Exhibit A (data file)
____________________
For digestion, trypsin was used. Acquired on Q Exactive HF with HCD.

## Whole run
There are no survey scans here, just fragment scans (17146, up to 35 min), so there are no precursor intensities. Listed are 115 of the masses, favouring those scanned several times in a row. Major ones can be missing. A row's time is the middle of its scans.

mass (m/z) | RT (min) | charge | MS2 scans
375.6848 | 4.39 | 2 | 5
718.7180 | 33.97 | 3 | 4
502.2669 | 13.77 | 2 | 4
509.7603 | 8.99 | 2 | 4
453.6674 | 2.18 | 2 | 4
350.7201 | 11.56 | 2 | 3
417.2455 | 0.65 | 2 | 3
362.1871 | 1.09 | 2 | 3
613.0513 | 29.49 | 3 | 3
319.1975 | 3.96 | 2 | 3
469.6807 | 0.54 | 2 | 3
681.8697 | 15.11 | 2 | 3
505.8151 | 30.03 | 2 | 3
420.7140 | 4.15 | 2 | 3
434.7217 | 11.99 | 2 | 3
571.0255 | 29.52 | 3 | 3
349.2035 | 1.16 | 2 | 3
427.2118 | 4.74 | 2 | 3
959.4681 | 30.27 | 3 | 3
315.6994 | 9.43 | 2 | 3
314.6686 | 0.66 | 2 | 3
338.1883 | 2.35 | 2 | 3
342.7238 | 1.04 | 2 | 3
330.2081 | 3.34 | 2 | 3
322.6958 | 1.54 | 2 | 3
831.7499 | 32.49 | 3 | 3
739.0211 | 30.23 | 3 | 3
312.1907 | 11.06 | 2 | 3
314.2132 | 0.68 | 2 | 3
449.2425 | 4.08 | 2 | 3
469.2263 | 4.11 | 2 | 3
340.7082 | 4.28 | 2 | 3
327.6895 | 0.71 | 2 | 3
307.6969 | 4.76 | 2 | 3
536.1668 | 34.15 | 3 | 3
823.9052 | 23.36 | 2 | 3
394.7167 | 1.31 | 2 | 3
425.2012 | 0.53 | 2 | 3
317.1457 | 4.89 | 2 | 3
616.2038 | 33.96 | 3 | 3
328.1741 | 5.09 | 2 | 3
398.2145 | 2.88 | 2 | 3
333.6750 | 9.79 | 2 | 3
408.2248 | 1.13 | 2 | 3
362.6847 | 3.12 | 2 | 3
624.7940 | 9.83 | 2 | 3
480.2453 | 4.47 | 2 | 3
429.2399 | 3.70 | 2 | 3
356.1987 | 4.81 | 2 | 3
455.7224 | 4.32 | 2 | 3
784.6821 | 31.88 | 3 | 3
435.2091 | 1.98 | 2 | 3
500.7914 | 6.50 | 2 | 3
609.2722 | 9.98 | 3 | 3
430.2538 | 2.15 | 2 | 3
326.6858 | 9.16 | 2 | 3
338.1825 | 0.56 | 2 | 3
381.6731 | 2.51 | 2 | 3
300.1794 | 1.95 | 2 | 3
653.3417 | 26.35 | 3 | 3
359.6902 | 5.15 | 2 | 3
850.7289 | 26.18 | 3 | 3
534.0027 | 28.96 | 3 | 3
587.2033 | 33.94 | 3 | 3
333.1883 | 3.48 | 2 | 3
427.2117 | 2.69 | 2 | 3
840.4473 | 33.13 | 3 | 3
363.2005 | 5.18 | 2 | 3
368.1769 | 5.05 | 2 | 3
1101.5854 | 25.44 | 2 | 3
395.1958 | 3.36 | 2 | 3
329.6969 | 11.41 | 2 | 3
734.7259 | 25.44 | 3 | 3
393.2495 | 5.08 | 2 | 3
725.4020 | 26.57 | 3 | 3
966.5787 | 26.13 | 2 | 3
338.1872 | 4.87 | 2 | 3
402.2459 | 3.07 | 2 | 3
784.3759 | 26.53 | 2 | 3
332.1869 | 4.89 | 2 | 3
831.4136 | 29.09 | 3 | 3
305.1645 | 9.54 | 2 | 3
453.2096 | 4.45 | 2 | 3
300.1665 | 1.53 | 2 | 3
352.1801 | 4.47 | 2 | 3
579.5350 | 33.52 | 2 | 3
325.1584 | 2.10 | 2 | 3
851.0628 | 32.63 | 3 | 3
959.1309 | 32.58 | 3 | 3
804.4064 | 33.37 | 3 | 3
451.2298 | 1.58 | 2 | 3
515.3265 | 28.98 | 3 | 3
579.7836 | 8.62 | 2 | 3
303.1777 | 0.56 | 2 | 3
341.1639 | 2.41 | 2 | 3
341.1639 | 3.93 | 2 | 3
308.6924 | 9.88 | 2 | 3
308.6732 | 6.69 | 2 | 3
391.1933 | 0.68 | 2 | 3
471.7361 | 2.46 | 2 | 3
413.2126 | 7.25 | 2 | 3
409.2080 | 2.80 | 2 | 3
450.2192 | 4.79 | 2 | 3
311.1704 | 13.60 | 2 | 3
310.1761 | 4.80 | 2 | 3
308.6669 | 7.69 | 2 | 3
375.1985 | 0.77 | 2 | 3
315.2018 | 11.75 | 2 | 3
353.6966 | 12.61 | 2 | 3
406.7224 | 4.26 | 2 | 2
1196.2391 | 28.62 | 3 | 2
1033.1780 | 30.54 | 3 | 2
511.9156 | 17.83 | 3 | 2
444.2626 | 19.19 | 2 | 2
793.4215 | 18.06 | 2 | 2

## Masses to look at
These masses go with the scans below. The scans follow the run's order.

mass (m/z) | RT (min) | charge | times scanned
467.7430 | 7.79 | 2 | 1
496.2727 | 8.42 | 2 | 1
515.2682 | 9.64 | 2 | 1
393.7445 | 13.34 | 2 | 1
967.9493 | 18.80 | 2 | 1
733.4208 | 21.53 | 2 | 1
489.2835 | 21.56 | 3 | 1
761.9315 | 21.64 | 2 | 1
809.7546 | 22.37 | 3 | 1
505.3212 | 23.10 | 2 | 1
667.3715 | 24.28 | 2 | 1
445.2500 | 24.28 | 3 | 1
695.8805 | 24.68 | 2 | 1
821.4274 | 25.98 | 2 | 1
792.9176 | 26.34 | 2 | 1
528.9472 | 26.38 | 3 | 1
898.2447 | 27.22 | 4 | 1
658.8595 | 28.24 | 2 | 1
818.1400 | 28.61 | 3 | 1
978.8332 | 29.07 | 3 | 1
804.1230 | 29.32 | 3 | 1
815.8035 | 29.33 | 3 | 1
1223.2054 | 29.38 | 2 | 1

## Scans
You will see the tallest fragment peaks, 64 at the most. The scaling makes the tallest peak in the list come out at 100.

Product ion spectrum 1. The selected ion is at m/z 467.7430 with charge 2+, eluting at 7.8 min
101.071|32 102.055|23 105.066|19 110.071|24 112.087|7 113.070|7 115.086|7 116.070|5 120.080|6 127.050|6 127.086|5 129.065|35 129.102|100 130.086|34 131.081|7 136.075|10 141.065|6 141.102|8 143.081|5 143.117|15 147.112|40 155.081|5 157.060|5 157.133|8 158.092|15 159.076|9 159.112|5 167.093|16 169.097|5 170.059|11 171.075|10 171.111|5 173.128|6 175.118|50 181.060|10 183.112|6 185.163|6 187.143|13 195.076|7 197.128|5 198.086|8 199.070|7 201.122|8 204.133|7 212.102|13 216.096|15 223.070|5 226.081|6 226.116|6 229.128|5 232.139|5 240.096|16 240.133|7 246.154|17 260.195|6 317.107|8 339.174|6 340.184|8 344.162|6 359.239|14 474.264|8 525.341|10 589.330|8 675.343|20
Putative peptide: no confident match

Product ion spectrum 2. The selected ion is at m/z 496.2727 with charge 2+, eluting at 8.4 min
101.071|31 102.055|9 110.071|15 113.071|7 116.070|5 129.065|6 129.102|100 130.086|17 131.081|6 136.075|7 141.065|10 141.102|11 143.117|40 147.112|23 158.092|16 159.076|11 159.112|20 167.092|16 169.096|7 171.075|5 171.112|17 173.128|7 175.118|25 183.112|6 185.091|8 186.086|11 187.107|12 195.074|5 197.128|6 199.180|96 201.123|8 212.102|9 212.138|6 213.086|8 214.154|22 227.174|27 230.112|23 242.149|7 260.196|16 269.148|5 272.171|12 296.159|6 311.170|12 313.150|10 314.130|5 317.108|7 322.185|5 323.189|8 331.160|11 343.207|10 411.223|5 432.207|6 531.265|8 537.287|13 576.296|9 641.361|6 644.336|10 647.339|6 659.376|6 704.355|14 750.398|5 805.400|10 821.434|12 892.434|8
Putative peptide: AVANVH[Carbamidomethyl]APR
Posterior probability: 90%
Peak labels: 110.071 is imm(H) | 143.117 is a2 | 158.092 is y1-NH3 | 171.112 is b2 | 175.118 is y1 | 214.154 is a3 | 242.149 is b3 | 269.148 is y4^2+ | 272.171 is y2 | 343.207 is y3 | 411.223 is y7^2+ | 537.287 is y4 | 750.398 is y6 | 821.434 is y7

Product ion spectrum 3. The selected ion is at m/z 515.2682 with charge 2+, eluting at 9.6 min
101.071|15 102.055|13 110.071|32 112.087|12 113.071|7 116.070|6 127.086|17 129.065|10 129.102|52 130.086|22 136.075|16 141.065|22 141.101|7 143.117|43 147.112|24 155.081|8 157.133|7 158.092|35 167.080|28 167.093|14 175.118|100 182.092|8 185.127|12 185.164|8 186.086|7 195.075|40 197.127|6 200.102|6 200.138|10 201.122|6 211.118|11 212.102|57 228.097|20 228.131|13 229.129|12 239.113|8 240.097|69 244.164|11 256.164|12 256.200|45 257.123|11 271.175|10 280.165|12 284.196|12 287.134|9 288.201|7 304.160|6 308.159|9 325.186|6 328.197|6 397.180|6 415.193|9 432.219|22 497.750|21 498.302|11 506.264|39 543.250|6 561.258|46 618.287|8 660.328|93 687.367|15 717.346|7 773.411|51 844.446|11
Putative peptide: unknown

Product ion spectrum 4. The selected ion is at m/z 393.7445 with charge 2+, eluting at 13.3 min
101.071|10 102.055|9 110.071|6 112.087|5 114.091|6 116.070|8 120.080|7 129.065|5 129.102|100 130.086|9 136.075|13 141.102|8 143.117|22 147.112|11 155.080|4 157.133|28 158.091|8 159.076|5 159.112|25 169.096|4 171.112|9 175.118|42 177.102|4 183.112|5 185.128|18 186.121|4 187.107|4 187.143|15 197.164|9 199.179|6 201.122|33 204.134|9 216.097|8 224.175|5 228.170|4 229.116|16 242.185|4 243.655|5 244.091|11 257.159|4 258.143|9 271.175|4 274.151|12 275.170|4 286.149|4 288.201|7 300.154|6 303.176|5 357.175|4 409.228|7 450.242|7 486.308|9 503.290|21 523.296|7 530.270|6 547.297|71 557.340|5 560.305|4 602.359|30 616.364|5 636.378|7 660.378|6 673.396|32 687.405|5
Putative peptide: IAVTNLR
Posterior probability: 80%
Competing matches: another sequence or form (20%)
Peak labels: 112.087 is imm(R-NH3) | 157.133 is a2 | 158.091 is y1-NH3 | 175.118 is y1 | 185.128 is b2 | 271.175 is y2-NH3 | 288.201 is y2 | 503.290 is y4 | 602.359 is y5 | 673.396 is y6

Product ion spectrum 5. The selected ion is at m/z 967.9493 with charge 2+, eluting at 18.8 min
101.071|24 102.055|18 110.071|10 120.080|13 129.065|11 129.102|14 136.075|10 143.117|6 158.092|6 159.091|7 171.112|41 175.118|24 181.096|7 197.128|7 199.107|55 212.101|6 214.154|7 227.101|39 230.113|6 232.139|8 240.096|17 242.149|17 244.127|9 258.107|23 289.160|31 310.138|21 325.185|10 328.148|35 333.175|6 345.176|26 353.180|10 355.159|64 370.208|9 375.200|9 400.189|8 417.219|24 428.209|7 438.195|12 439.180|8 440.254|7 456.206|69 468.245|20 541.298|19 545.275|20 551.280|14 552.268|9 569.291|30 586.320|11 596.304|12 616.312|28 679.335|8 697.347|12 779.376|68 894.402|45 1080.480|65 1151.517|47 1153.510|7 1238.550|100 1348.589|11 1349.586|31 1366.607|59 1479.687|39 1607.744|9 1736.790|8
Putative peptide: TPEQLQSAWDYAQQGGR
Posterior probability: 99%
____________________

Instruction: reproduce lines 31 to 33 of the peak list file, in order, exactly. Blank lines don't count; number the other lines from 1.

739.0211 | 30.23 | 3 | 3
312.1907 | 11.06 | 2 | 3
314.2132 | 0.68 | 2 | 3